Children’s Book Publishers - How to Wow Them With a Perfect Query Letter
by Laura Backes
In a perfect world, you'd be able to pitch your manuscript to an editor
over a leisurely cup of coffee. But we're forced to inhabit the real
world, where you've got about 10 seconds to hook an editor before she
decides to continue reading or reach for her form rejection slip. And
more and more, this "hook" must come in the form of a query letter.
A query is a business letter asking permission to send the project
described. It is either sent without an accompanying manuscript, or
with two or three sample chapters (the publisher's guidelines will
state which form the query should take). If the query letter stands
alone, it's your only chance to sell the editor on your book. Many
authors hate the task of writing a query, but it's a necessity in
today's publishing industry. Editors, overwhelmed by the sheer number
of submissions they receive, need a quick way to weed out the good from
the not-so-good. A well-crafted query has a better chance of leading to
a well-crafted manuscript.
The first rule of query writing is that the letter must fit on one
page. That's one side of one page (no cheating and printing a
double-sided letter). Type it single spaced, but leave sufficient white
space at the top and bottom so the letter looks uncluttered and
appealing. Why such length limitations? If you can't sum up your book
in less than a page, you haven't sufficiently clarified your idea.
Your first paragraph (two paragraphs if you've written a longer novel)
conveys to the editor what your book is about. Think of this as the
copy that would go on the jacket flap. You don't want to give away all
the surprises, but you do want to entice the reader to buy the book.
For fiction, establish your main character in a sentence or two,
present the character's primary problem or conflict, mention one or two
things the character plans to do to resolve the problem, and bring up
some of the obstacles that will stand in his way. Hit the high points
upon which the action is based. The synopsis should also reflect the
tone of the book-humorous, scary, action-packed, somber, etc.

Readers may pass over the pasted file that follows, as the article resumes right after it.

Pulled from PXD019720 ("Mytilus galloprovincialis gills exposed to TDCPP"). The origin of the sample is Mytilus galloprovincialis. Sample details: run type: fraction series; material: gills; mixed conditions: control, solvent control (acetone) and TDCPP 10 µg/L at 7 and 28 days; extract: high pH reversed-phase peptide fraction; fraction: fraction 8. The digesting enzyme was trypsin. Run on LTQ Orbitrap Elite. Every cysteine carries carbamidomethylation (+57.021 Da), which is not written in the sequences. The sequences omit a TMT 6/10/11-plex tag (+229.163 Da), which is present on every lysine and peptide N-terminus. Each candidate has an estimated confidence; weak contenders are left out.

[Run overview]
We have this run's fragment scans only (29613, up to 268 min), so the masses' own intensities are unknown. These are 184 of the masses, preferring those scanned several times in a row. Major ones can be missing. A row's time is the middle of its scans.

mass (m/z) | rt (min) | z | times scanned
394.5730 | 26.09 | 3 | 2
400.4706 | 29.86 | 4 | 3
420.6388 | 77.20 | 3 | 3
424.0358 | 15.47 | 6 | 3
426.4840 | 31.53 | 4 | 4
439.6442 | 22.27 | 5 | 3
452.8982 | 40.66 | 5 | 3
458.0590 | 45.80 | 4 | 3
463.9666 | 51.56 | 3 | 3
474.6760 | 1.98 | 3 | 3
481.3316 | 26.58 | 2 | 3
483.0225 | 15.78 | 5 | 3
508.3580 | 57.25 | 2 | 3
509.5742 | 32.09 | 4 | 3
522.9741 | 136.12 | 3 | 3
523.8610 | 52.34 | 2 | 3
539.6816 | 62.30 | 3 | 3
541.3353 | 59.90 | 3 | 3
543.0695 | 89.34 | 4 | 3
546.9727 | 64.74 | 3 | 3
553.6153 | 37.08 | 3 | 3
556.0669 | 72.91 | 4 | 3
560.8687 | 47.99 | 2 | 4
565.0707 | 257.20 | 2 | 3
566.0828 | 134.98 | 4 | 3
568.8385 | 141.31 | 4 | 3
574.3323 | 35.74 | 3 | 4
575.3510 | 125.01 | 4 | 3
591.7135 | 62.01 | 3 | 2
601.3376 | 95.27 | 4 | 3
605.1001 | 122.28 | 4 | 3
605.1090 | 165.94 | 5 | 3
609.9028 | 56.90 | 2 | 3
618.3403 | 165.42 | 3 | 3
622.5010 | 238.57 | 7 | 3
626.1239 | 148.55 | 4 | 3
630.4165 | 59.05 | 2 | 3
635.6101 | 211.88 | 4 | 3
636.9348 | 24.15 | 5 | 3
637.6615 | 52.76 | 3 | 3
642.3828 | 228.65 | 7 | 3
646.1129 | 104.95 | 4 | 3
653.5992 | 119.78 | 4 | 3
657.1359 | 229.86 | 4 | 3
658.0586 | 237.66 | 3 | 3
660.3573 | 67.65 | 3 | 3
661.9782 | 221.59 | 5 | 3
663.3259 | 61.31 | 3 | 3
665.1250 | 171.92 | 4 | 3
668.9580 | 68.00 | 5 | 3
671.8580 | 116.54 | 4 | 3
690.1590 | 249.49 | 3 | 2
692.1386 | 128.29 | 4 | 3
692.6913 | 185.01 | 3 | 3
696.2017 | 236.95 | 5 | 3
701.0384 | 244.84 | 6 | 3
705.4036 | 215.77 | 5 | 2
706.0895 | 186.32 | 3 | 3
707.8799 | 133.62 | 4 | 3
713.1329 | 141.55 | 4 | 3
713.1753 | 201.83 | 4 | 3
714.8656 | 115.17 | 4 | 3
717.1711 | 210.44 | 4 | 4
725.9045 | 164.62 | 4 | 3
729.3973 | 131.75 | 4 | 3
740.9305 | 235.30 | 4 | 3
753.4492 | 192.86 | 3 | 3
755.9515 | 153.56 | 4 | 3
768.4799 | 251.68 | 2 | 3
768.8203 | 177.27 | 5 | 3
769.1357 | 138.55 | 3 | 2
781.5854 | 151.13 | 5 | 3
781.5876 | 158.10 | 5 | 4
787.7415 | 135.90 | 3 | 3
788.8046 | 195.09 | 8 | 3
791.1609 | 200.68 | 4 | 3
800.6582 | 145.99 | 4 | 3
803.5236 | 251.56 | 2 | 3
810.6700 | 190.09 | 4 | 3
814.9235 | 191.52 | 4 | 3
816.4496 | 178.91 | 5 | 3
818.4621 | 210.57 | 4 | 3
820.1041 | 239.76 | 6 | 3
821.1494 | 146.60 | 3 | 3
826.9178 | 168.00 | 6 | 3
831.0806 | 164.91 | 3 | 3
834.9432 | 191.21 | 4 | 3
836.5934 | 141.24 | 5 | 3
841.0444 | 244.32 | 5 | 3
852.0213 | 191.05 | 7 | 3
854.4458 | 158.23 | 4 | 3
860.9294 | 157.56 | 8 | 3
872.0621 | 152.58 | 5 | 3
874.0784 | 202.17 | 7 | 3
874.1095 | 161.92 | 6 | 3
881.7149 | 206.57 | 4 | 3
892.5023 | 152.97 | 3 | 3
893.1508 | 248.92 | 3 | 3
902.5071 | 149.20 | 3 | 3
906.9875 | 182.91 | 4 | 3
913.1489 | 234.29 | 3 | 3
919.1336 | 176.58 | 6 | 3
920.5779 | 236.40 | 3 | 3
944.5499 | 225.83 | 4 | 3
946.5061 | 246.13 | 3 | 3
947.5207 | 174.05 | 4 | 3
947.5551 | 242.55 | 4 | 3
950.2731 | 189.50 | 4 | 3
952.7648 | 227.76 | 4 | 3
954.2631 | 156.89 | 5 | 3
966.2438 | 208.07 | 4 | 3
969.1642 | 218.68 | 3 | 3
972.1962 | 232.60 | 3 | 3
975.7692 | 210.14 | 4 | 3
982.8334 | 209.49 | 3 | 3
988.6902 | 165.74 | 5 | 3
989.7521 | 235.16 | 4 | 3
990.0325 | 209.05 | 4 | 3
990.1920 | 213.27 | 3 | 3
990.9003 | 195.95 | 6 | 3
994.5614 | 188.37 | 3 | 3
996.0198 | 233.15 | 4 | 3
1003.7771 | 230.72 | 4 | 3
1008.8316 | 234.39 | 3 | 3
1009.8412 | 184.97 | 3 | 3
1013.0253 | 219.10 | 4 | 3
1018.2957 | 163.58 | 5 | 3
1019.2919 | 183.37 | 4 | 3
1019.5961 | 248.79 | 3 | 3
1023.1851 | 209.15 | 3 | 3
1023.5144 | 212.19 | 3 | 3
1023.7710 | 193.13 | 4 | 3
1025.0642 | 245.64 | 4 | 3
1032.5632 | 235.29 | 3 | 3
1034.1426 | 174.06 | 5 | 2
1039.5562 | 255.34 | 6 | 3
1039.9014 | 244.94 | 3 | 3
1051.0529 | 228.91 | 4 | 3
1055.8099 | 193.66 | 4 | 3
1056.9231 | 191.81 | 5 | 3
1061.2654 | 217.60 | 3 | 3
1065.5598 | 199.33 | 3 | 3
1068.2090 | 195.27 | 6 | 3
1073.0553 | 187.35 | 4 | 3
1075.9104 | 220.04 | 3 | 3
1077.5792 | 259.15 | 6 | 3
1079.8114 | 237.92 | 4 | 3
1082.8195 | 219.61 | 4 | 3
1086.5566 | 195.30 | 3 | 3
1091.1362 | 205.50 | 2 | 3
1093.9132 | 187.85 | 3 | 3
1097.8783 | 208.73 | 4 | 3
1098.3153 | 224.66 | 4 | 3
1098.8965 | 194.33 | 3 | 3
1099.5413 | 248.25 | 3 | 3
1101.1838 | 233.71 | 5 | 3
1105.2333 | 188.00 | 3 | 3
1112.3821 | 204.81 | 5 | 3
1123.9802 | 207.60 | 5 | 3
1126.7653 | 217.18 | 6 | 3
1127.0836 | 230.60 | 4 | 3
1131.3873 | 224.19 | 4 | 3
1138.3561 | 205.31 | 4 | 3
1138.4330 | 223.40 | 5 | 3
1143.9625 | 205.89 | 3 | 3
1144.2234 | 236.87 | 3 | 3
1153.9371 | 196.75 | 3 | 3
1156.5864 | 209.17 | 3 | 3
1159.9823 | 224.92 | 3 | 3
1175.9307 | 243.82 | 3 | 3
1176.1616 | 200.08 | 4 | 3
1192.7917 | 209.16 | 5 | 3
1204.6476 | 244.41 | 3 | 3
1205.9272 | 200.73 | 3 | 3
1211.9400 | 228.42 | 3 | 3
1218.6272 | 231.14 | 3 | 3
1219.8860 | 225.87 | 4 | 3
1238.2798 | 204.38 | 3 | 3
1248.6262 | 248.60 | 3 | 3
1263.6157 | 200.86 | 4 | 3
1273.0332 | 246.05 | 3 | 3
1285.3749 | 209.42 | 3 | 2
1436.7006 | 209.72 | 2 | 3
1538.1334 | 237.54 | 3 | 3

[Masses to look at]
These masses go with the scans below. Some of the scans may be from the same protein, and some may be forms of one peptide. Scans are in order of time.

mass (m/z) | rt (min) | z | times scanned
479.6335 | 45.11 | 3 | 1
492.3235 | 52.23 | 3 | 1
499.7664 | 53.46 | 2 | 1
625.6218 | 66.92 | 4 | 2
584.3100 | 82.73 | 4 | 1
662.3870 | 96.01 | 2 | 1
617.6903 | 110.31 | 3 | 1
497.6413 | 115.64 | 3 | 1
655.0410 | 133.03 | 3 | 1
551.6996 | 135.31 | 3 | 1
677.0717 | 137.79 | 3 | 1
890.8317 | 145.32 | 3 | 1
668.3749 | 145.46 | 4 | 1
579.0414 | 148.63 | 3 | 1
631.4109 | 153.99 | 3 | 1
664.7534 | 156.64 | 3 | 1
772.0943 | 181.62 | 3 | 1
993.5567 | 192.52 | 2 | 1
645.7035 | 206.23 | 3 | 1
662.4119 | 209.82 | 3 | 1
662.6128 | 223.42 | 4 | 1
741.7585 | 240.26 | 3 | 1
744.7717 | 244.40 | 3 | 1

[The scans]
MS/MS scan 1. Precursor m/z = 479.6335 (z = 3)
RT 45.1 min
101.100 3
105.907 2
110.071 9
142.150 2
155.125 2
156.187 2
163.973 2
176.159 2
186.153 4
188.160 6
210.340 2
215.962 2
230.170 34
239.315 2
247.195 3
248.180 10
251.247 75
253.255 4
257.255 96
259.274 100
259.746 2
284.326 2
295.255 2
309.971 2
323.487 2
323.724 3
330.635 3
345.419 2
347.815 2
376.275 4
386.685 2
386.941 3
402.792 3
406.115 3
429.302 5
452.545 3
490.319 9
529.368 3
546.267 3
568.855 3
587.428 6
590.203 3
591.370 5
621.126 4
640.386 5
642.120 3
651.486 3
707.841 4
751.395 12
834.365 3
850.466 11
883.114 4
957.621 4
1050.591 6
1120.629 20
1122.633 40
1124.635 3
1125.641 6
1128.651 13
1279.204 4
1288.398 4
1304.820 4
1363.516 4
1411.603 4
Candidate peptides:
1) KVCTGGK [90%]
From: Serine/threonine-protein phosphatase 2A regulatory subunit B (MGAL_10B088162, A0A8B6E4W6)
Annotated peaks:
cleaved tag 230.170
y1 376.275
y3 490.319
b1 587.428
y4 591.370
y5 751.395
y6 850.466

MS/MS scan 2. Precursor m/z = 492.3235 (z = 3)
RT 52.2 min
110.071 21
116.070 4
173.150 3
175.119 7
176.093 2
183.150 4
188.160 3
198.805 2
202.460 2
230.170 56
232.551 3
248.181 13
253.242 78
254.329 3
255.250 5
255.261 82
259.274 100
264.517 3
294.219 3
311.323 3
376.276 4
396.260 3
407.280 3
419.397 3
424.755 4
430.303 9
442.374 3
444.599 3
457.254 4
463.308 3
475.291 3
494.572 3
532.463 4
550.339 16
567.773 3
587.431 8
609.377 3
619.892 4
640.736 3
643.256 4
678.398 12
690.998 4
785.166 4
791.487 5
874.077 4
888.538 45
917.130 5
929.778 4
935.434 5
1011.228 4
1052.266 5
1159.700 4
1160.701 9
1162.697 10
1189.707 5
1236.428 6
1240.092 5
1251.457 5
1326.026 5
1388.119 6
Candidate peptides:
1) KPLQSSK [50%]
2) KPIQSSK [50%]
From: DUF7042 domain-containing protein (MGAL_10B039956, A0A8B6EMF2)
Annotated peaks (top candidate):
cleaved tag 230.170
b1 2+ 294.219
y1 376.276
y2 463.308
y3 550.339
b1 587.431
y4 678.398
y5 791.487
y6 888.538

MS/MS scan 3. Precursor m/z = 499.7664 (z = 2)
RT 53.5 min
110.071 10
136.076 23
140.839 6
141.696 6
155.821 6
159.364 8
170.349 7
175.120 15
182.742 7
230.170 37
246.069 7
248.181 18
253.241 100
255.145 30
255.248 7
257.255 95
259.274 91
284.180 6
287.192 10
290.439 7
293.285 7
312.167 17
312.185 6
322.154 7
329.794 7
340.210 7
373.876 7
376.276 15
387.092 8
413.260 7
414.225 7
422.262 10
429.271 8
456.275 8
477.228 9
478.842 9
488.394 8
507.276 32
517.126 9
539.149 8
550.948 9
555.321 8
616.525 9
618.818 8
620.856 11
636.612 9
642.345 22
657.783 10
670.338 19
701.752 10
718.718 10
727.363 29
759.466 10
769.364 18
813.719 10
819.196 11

Don't discuss the theme, or the underlying message of the book. This
should be obvious to the editor through the plot.
In nonfiction queries to children's book publishers, begin by stating
an interesting fact about your topic that helps establish a market for
your book (Did you know Jello, in its many shapes and forms, is eaten
by 3 million people a day?) Follow this by describing what your book is
about and your particular slant on the topic. In a few sentences
explain your approach and how it's appropriate for the intended age
group, the questions you'll raise and answer, and any additional
materials your book would have (photographs, maps, activities, etc.)
You can add a paragraph explaining your research and any unusual
information you've uncovered. List good firsthand sources available to
you or new data that hasn't ever appeared in a children's book.
After your synopsis, list the book's title, word count, age group and
genre (historical fiction, humorous mystery, science activity book,
etc.) Explain why you've chosen to submit to this publisher
(show that you've done your market research and describe in one
sentence why your book would fit in with this publisher's list). For
nonfiction, also state how your book would be different from other
books on the market on the same topic.
Your next paragraph is about you. Give any information pertinent to
writing children's books (previous publishing credits, memberships in
writing organizations, writing classes you've taken, professional
experience with children of the age group for which you want to write).
Nonfiction credentials may include extensive experience with or study
of the topic. If you don't have any relevant information, skip this
paragraph. Editors know that everyone has to start somewhere.
Finally, ask the editor if you may send the entire manuscript, and
thank her for her time. Attach sample chapters if indicated in the
publisher's guidelines (nonfiction publishers may also request a
chapter-by-chapter outline). Enclose a self-addressed, stamped envelope
for the editor's reply. If you're sending a letter only, the SASE can
be a business size envelope. If you're including sample chapters, your
SASE should be large enough to return the entire packet.
Always address the letter and envelope to a specific editor whenever
possible. Use good stationery with your name, address, phone number and
email printed at the top. Send by regular mail-brightly-colored
envelopes, trinkets or treats included in the package, or Fed-Ex
delivery won't increase your chances.
Then, drop your query in the mail and start on your next manuscript!
Backes is the Publisher of Children's Book Insider, the Newsletter for
Children's Book Writers. Want to learn how to become a successful
children's book author? Come hang with the Fightin' Bookworms athttp://cbiclubhouse.com.
Whether is writing picture books, chapter books, young adult novels,
finding children's book publishers - or anything else - you'll find all
the answers at The CBI Clubhouse.